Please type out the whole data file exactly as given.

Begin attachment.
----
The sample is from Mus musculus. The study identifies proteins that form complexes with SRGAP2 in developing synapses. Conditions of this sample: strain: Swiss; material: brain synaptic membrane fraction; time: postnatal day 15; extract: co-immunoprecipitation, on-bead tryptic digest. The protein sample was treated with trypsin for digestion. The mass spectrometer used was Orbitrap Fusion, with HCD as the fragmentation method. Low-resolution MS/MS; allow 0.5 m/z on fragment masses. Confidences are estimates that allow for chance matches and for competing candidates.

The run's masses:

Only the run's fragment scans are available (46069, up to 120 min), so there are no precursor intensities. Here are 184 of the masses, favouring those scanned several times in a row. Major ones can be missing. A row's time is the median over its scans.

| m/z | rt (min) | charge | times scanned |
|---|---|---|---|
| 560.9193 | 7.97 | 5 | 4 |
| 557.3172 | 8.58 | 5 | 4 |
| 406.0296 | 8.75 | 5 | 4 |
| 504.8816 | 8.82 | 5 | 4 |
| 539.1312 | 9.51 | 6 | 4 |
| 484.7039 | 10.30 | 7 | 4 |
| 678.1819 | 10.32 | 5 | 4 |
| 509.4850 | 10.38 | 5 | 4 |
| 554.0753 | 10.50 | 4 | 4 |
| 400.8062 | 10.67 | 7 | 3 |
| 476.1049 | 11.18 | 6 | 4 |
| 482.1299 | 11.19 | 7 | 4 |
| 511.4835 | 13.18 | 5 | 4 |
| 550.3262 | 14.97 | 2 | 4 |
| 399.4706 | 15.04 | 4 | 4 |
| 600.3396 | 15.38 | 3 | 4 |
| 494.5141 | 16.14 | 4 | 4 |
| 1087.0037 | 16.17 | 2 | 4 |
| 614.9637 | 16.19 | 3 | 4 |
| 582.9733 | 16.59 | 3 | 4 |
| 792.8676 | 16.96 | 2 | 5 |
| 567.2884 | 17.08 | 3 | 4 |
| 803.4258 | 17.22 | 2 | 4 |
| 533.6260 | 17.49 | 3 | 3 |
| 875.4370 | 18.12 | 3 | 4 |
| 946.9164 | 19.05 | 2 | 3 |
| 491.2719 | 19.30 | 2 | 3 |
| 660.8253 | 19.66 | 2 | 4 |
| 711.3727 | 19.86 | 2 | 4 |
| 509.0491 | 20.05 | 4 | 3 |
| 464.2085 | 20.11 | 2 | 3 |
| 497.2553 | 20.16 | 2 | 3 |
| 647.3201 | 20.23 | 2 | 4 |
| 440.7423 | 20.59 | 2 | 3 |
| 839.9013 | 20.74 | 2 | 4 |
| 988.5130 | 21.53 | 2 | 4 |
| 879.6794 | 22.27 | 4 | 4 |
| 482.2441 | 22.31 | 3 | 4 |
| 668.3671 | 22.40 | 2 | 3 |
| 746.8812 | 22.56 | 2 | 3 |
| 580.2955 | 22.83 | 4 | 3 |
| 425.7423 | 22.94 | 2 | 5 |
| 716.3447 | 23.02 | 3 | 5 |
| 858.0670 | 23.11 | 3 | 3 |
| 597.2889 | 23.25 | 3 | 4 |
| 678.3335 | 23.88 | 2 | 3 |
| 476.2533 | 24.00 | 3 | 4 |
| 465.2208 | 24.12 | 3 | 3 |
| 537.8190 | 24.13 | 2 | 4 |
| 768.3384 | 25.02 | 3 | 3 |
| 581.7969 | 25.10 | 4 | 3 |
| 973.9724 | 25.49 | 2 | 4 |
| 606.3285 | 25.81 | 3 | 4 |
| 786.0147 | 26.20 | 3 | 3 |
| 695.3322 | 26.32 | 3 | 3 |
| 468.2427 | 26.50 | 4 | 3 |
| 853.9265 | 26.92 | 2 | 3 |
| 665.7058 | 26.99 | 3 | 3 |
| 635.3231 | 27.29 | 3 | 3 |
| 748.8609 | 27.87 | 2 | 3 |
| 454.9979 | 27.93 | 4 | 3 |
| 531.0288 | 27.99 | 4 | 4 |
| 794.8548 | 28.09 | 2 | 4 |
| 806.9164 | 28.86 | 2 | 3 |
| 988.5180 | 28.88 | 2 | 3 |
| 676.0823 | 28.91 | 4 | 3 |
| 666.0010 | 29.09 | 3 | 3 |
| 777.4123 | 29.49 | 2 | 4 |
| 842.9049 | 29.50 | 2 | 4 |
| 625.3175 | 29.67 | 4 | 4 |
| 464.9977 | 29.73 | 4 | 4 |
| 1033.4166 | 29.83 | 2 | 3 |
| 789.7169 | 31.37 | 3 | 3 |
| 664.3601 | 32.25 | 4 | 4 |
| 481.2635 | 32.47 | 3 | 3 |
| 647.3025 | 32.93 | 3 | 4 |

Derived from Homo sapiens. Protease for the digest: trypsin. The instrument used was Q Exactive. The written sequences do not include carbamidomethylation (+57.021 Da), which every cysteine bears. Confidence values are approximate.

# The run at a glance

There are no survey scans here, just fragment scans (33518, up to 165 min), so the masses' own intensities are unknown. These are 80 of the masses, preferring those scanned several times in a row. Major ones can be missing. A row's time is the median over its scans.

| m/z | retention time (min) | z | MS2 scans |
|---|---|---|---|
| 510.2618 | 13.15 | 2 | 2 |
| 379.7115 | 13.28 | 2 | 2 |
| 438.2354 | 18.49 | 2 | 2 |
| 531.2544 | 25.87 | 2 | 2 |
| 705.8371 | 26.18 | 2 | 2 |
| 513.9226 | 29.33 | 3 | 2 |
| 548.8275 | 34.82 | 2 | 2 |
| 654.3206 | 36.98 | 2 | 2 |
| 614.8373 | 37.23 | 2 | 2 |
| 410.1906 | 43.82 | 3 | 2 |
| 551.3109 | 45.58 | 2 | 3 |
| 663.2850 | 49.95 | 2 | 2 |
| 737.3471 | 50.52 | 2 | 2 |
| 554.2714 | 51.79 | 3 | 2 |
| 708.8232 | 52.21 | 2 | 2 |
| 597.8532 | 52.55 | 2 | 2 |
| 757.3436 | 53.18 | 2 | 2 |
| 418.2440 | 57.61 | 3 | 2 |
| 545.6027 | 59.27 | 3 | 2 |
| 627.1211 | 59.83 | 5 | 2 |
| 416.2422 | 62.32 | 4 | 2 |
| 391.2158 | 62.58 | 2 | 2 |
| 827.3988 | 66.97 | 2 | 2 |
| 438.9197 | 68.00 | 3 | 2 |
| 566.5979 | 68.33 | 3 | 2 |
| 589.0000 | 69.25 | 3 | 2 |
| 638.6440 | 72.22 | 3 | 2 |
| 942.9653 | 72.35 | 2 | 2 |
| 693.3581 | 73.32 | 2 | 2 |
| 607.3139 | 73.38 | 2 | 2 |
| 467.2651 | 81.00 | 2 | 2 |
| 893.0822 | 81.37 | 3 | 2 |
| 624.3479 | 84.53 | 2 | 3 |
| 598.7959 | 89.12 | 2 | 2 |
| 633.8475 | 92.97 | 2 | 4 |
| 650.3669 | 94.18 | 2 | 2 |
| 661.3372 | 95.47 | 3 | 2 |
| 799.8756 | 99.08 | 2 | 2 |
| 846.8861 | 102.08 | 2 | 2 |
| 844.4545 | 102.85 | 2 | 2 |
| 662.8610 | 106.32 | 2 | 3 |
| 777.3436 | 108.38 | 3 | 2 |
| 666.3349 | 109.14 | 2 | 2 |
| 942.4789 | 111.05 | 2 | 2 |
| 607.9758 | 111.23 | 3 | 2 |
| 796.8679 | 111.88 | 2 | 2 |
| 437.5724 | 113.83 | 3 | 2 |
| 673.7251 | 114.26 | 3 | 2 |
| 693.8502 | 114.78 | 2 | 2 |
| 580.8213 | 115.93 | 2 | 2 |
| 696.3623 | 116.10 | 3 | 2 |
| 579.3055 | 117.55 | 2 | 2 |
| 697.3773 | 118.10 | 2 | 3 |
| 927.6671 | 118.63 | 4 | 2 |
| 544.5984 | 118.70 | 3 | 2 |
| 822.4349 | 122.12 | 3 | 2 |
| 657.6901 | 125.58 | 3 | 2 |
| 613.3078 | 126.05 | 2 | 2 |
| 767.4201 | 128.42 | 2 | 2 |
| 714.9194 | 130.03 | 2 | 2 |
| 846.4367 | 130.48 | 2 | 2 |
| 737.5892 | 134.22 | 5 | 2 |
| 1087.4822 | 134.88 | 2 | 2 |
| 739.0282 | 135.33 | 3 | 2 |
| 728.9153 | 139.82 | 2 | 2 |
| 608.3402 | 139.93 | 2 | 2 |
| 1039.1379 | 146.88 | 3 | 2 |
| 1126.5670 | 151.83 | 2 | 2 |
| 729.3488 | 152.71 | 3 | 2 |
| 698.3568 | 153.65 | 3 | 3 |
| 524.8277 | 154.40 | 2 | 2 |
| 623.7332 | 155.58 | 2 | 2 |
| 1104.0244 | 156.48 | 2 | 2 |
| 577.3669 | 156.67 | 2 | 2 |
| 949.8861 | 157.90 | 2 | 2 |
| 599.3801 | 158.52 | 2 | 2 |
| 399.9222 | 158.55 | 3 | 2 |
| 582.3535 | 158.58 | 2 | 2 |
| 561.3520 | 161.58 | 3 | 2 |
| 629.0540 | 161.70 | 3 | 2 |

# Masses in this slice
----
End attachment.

The sample is from Mus musculus. The study identifies proteins that form complexes with SRGAP2 in developing synapses. Conditions of this sample: strain: Swiss; material: brain synaptic membrane fraction; time: postnatal day 15; extract: co-immunoprecipitation, on-bead tryptic digest. The protein sample was treated with trypsin for digestion. The mass spectrometer used was Orbitrap Fusion, with HCD as the fragmentation method. Low-resolution MS/MS; allow 0.5 m/z on fragment masses. Confidences are estimates that allow for chance matches and for competing candidates.

The run's masses:

Only the run's fragment scans are available (46069, up to 120 min), so there are no precursor intensities. Here are 184 of the masses, favouring those scanned several times in a row. Major ones can be missing. A row's time is the median over its scans.

| m/z | rt (min) | charge | times scanned |
|---|---|---|---|
| 560.9193 | 7.97 | 5 | 4 |
| 557.3172 | 8.58 | 5 | 4 |
| 406.0296 | 8.75 | 5 | 4 |
| 504.8816 | 8.82 | 5 | 4 |
| 539.1312 | 9.51 | 6 | 4 |
| 484.7039 | 10.30 | 7 | 4 |
| 678.1819 | 10.32 | 5 | 4 |
| 509.4850 | 10.38 | 5 | 4 |
| 554.0753 | 10.50 | 4 | 4 |
| 400.8062 | 10.67 | 7 | 3 |
| 476.1049 | 11.18 | 6 | 4 |
| 482.1299 | 11.19 | 7 | 4 |
| 511.4835 | 13.18 | 5 | 4 |
| 550.3262 | 14.97 | 2 | 4 |
| 399.4706 | 15.04 | 4 | 4 |
| 600.3396 | 15.38 | 3 | 4 |
| 494.5141 | 16.14 | 4 | 4 |
| 1087.0037 | 16.17 | 2 | 4 |
| 614.9637 | 16.19 | 3 | 4 |
| 582.9733 | 16.59 | 3 | 4 |
| 792.8676 | 16.96 | 2 | 5 |
| 567.2884 | 17.08 | 3 | 4 |
| 803.4258 | 17.22 | 2 | 4 |
| 533.6260 | 17.49 | 3 | 3 |
| 875.4370 | 18.12 | 3 | 4 |
| 946.9164 | 19.05 | 2 | 3 |
| 491.2719 | 19.30 | 2 | 3 |
| 660.8253 | 19.66 | 2 | 4 |
| 711.3727 | 19.86 | 2 | 4 |
| 509.0491 | 20.05 | 4 | 3 |
| 464.2085 | 20.11 | 2 | 3 |
| 497.2553 | 20.16 | 2 | 3 |
| 647.3201 | 20.23 | 2 | 4 |
| 440.7423 | 20.59 | 2 | 3 |
| 839.9013 | 20.74 | 2 | 4 |
| 988.5130 | 21.53 | 2 | 4 |
| 879.6794 | 22.27 | 4 | 4 |
| 482.2441 | 22.31 | 3 | 4 |
| 668.3671 | 22.40 | 2 | 3 |
| 746.8812 | 22.56 | 2 | 3 |
| 580.2955 | 22.83 | 4 | 3 |
| 425.7423 | 22.94 | 2 | 5 |
| 716.3447 | 23.02 | 3 | 5 |
| 858.0670 | 23.11 | 3 | 3 |
| 597.2889 | 23.25 | 3 | 4 |
| 678.3335 | 23.88 | 2 | 3 |
| 476.2533 | 24.00 | 3 | 4 |
| 465.2208 | 24.12 | 3 | 3 |
| 537.8190 | 24.13 | 2 | 4 |
| 768.3384 | 25.02 | 3 | 3 |
| 581.7969 | 25.10 | 4 | 3 |
| 973.9724 | 25.49 | 2 | 4 |
| 606.3285 | 25.81 | 3 | 4 |
| 786.0147 | 26.20 | 3 | 3 |
| 695.3322 | 26.32 | 3 | 3 |
| 468.2427 | 26.50 | 4 | 3 |
| 853.9265 | 26.92 | 2 | 3 |
| 665.7058 | 26.99 | 3 | 3 |
| 635.3231 | 27.29 | 3 | 3 |
| 748.8609 | 27.87 | 2 | 3 |
| 454.9979 | 27.93 | 4 | 3 |
| 531.0288 | 27.99 | 4 | 4 |
| 794.8548 | 28.09 | 2 | 4 |
| 806.9164 | 28.86 | 2 | 3 |
| 988.5180 | 28.88 | 2 | 3 |
| 676.0823 | 28.91 | 4 | 3 |
| 666.0010 | 29.09 | 3 | 3 |
| 777.4123 | 29.49 | 2 | 4 |
| 842.9049 | 29.50 | 2 | 4 |
| 625.3175 | 29.67 | 4 | 4 |
| 464.9977 | 29.73 | 4 | 4 |
| 1033.4166 | 29.83 | 2 | 3 |
| 789.7169 | 31.37 | 3 | 3 |
| 664.3601 | 32.25 | 4 | 4 |
| 481.2635 | 32.47 | 3 | 3 |
| 647.3025 | 32.93 | 3 | 4 |

Derived from Homo sapiens. Protease for the digest: trypsin. The instrument used was Q Exactive. The written sequences do not include carbamidomethylation (+57.021 Da), which every cysteine bears. Confidence values are approximate.

# The run at a glance

There are no survey scans here, just fragment scans (33518, up to 165 min), so the masses' own intensities are unknown. These are 80 of the masses, preferring those scanned several times in a row. Major ones can be missing. A row's time is the median over its scans.

| m/z | retention time (min) | z | MS2 scans |
|---|---|---|---|
| 510.2618 | 13.15 | 2 | 2 |
| 379.7115 | 13.28 | 2 | 2 |
| 438.2354 | 18.49 | 2 | 2 |
| 531.2544 | 25.87 | 2 | 2 |
| 705.8371 | 26.18 | 2 | 2 |
| 513.9226 | 29.33 | 3 | 2 |
| 548.8275 | 34.82 | 2 | 2 |
| 654.3206 | 36.98 | 2 | 2 |
| 614.8373 | 37.23 | 2 | 2 |
| 410.1906 | 43.82 | 3 | 2 |
| 551.3109 | 45.58 | 2 | 3 |
| 663.2850 | 49.95 | 2 | 2 |
| 737.3471 | 50.52 | 2 | 2 |
| 554.2714 | 51.79 | 3 | 2 |
| 708.8232 | 52.21 | 2 | 2 |
| 597.8532 | 52.55 | 2 | 2 |
| 757.3436 | 53.18 | 2 | 2 |
| 418.2440 | 57.61 | 3 | 2 |
| 545.6027 | 59.27 | 3 | 2 |
| 627.1211 | 59.83 | 5 | 2 |
| 416.2422 | 62.32 | 4 | 2 |
| 391.2158 | 62.58 | 2 | 2 |
| 827.3988 | 66.97 | 2 | 2 |
| 438.9197 | 68.00 | 3 | 2 |
| 566.5979 | 68.33 | 3 | 2 |
| 589.0000 | 69.25 | 3 | 2 |
| 638.6440 | 72.22 | 3 | 2 |
| 942.9653 | 72.35 | 2 | 2 |
| 693.3581 | 73.32 | 2 | 2 |
| 607.3139 | 73.38 | 2 | 2 |
| 467.2651 | 81.00 | 2 | 2 |
| 893.0822 | 81.37 | 3 | 2 |
| 624.3479 | 84.53 | 2 | 3 |
| 598.7959 | 89.12 | 2 | 2 |
| 633.8475 | 92.97 | 2 | 4 |
| 650.3669 | 94.18 | 2 | 2 |
| 661.3372 | 95.47 | 3 | 2 |
| 799.8756 | 99.08 | 2 | 2 |
| 846.8861 | 102.08 | 2 | 2 |
| 844.4545 | 102.85 | 2 | 2 |
| 662.8610 | 106.32 | 2 | 3 |
| 777.3436 | 108.38 | 3 | 2 |
| 666.3349 | 109.14 | 2 | 2 |
| 942.4789 | 111.05 | 2 | 2 |
| 607.9758 | 111.23 | 3 | 2 |
| 796.8679 | 111.88 | 2 | 2 |
| 437.5724 | 113.83 | 3 | 2 |
| 673.7251 | 114.26 | 3 | 2 |
| 693.8502 | 114.78 | 2 | 2 |
| 580.8213 | 115.93 | 2 | 2 |
| 696.3623 | 116.10 | 3 | 2 |
| 579.3055 | 117.55 | 2 | 2 |
| 697.3773 | 118.10 | 2 | 3 |
| 927.6671 | 118.63 | 4 | 2 |
| 544.5984 | 118.70 | 3 | 2 |
| 822.4349 | 122.12 | 3 | 2 |
| 657.6901 | 125.58 | 3 | 2 |
| 613.3078 | 126.05 | 2 | 2 |
| 767.4201 | 128.42 | 2 | 2 |
| 714.9194 | 130.03 | 2 | 2 |
| 846.4367 | 130.48 | 2 | 2 |
| 737.5892 | 134.22 | 5 | 2 |
| 1087.4822 | 134.88 | 2 | 2 |
| 739.0282 | 135.33 | 3 | 2 |
| 728.9153 | 139.82 | 2 | 2 |
| 608.3402 | 139.93 | 2 | 2 |
| 1039.1379 | 146.88 | 3 | 2 |
| 1126.5670 | 151.83 | 2 | 2 |
| 729.3488 | 152.71 | 3 | 2 |
| 698.3568 | 153.65 | 3 | 3 |
| 524.8277 | 154.40 | 2 | 2 |
| 623.7332 | 155.58 | 2 | 2 |
| 1104.0244 | 156.48 | 2 | 2 |
| 577.3669 | 156.67 | 2 | 2 |
| 949.8861 | 157.90 | 2 | 2 |
| 599.3801 | 158.52 | 2 | 2 |
| 399.9222 | 158.55 | 3 | 2 |
| 582.3535 | 158.58 | 2 | 2 |
| 561.3520 | 161.58 | 3 | 2 |
| 629.0540 | 161.70 | 3 | 2 |

# Masses in this slice